In connection with the Company’s IPO on January 24, 2012, the Company gave effect to the one-time conversion of Series A Preferred Stock and certain common stock warrants into 7,660,612 shares of newly-issued Class A Common Stock and 2,999,493 shares of Series B Preferred Stock with a $74,987 aggregate liquidation preference and cumulative dividends of 4.5% per annum. No shares of Series A Preferred Stock remain outstanding after the IPO.


The Series A Preferred Stock terms provided for voluntary and, under certain circumstances, automatic conversion of the Series A Preferred Stock to Class A Common Stock based on a prescribed formula. In addition, shares of Series A Preferred Stock were subject to redemption at the election of the holder beginning February 26, 2014. The redemption price was equal to the greater of (i) an amount equal to $13.75 per share of Series A Preferred Stock plus any and all accrued dividends, not to exceed $16.50 per share, or (ii) the fair market value of the Series A Preferred Stock. In accordance with ASC Topic 815, Derivatives and Hedging (ASC Topic 815), the Company was required to bifurcate certain derivatives embedded in its contractual obligations and account for as a separate liability. An “embedded derivative” is a provision within a contract, or other instrument, that affects some or all of the cash flows or the value of that contract, similar to a derivative instrument. Essentially, the embedded provision within the contract contained all of the attributes of a free-standing derivative, such as an underlying market variable, a notional amount or payment provision, and can be settled “net,” but the contract, in its entirety, does not meet the ASC Topic 815 definition of a derivative.

The Company determined that the conversion feature of the Series A Preferred Stock was an embedded derivative because the redemption feature allowed the holder to redeem Series A Preferred Stock for cash at a price which could vary based on the fair market value of the Series A Preferred Stock, which effectively provided the holders with a mechanism to “net settle” the conversion option. Consequently, the embedded conversion option must be bifurcated and accounted for separately because the economic characteristics of this conversion option were not considered to be clearly and closely related to the economic characteristics of the Series A Preferred Stock, which was considered more like a debt instrument than equity.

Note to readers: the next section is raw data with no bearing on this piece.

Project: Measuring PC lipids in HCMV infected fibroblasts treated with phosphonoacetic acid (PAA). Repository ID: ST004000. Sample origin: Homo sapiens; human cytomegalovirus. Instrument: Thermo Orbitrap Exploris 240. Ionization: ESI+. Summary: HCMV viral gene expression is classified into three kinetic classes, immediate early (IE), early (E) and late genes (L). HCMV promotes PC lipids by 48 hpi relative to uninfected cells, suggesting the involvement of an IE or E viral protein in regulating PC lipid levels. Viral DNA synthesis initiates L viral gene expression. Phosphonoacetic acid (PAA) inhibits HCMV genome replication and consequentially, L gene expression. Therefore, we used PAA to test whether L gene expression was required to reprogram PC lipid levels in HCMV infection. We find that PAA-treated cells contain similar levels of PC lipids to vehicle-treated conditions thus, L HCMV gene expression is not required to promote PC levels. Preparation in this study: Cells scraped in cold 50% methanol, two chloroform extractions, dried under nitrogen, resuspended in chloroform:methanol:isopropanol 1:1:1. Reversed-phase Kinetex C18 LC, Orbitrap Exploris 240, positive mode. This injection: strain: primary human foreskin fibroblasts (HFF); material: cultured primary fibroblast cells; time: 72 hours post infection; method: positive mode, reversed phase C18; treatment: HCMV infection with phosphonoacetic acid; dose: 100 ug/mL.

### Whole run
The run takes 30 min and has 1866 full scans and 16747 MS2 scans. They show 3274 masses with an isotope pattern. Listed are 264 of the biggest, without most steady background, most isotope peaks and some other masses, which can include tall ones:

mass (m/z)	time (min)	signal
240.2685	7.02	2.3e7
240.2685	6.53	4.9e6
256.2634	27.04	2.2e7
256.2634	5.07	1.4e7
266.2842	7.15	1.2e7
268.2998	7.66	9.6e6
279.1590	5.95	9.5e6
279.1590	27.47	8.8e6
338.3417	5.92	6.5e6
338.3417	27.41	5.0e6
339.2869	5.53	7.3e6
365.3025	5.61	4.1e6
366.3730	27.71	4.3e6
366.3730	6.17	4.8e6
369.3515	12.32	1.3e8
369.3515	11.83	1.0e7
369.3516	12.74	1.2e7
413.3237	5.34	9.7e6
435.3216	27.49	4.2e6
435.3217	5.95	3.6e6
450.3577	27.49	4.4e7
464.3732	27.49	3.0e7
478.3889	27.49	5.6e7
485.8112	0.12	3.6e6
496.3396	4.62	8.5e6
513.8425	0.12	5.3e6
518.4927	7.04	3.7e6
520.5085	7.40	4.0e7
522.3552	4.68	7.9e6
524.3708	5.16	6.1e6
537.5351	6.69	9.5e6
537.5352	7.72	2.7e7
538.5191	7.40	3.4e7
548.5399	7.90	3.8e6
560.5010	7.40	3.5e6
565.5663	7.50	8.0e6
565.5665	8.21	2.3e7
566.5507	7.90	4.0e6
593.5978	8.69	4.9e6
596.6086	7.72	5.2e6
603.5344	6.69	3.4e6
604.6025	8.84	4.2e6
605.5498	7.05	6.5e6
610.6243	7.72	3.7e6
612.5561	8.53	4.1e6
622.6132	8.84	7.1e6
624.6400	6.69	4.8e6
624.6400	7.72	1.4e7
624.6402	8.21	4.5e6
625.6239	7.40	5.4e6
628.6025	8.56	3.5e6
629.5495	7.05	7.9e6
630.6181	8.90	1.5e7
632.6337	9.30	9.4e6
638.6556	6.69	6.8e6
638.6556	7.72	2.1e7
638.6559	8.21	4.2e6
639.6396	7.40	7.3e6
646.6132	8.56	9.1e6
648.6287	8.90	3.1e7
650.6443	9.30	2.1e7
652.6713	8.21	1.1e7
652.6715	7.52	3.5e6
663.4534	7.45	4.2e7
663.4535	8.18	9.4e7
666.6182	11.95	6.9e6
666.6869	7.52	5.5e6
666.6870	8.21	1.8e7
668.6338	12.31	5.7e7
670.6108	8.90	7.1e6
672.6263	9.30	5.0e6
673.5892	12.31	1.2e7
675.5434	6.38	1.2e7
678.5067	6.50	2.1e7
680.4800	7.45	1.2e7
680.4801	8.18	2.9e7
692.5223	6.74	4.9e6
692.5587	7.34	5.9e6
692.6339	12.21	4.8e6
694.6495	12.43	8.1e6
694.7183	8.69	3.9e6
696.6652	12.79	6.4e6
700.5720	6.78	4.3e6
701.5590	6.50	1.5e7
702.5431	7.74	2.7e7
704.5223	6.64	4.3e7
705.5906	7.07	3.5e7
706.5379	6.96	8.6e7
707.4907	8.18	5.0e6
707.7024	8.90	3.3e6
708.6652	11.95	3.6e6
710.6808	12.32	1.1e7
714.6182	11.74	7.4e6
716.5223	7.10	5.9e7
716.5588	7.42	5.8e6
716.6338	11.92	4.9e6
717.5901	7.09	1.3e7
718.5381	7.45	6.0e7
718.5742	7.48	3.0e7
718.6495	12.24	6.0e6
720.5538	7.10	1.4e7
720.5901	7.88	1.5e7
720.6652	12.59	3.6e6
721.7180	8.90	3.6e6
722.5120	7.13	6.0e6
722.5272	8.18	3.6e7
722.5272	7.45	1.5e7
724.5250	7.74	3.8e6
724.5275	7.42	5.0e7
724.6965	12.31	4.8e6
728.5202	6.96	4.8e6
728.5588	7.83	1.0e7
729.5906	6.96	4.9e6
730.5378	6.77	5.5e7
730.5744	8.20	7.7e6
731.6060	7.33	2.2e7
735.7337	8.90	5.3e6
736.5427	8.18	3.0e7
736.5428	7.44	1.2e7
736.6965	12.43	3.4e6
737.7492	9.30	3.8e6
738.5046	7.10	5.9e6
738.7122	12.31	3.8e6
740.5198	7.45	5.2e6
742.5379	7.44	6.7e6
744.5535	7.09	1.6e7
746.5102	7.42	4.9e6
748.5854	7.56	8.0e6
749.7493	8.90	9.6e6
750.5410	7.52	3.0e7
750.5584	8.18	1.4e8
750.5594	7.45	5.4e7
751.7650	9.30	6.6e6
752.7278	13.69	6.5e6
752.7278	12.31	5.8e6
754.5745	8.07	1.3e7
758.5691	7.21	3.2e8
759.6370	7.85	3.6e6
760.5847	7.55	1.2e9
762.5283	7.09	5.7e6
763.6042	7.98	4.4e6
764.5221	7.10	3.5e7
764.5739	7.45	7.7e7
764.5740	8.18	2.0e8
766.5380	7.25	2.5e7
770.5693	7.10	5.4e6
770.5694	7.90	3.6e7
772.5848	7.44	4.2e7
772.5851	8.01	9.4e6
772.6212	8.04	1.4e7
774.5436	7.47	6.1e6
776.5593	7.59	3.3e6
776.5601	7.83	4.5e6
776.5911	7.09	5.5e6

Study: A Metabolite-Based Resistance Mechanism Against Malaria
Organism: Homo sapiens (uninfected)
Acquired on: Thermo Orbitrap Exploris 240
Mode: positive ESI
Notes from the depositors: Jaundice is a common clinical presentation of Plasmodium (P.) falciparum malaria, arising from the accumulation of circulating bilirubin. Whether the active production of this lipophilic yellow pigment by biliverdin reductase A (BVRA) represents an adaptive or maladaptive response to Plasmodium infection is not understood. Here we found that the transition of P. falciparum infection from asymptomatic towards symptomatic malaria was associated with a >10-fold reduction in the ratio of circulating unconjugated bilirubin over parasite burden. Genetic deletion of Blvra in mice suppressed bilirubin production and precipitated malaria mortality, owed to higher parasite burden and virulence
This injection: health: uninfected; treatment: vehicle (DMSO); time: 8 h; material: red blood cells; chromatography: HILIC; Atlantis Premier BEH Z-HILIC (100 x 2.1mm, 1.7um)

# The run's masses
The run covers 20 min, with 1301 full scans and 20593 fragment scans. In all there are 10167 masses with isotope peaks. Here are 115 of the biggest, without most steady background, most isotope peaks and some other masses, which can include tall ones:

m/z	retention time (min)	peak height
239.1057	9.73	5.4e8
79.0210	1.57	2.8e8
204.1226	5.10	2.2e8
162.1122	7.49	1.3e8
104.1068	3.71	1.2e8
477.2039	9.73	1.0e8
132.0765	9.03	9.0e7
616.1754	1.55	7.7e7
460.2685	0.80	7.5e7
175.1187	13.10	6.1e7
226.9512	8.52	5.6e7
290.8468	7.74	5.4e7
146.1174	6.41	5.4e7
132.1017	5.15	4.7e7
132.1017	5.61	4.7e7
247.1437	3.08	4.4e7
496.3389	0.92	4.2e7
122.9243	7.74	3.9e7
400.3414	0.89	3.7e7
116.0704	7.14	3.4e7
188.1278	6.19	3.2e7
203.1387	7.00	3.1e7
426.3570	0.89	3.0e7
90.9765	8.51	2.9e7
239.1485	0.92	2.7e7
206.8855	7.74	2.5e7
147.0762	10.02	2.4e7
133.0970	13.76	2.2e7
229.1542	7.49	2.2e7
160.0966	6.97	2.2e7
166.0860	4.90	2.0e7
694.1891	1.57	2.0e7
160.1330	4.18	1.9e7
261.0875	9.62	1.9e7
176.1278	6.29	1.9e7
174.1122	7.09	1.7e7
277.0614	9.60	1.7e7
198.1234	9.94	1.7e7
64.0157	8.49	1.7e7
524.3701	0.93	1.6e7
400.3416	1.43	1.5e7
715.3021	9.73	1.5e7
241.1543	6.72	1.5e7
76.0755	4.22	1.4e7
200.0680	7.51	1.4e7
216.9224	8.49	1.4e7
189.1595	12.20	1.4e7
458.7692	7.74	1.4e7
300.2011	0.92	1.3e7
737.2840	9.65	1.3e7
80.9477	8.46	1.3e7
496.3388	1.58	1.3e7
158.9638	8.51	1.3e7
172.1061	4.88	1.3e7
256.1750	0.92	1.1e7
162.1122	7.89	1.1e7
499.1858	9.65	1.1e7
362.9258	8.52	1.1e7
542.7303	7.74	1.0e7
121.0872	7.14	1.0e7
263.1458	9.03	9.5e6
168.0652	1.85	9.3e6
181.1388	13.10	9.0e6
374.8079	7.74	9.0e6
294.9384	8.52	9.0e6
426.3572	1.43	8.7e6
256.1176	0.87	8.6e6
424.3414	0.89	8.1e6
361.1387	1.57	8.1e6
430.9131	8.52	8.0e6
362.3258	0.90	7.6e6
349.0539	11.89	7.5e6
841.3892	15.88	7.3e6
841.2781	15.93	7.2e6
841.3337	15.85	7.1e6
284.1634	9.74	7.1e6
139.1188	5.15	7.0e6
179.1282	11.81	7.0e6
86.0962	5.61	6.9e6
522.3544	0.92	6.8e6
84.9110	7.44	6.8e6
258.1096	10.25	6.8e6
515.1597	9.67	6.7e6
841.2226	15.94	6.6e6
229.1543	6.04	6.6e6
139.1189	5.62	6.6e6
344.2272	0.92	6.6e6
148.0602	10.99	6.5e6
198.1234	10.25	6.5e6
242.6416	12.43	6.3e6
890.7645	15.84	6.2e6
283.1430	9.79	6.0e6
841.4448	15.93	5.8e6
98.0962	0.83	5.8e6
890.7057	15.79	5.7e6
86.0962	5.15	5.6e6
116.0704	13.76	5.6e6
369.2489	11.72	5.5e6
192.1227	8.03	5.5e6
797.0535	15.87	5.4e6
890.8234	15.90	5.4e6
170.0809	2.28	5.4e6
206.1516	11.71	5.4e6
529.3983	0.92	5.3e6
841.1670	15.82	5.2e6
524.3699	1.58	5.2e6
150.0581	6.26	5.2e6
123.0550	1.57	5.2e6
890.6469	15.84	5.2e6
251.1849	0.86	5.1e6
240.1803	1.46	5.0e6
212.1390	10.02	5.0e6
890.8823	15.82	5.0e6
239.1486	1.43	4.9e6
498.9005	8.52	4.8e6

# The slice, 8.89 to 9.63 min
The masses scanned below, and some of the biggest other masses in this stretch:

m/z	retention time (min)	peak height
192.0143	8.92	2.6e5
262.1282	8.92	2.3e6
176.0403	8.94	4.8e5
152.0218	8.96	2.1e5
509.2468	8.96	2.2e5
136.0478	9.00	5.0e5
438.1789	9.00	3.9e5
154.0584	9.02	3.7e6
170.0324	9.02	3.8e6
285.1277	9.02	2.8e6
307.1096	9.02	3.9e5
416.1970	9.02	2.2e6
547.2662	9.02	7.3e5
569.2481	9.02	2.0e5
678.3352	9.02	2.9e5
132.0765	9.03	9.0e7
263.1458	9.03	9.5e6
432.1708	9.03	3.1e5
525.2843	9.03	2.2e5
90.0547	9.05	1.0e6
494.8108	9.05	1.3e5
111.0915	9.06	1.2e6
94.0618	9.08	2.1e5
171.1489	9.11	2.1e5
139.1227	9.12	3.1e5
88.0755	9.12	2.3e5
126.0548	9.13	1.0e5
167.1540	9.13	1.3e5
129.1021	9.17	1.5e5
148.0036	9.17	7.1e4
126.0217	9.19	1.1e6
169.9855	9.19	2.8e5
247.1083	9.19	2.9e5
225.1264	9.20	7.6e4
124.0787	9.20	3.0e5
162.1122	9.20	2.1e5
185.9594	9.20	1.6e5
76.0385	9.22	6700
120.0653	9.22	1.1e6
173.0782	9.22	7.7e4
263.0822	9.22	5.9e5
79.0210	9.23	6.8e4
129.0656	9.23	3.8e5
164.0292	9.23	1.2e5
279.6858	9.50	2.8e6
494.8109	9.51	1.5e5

Upon issuance of the Series A Preferred Stock, the Company recorded a liability representing the estimated fair value of the right of holders of the Series A Preferred Stock to receive the fair market value of the Common Stock issuable upon conversion of the Series A Preferred Stock on the redemption date. This liability was adjusted each quarter based on changes in the estimated fair value of such right, and a corresponding income or expense was recorded in change in fair value of the preferred stock conversion feature embedded derivatives in the Company’s statements of operations.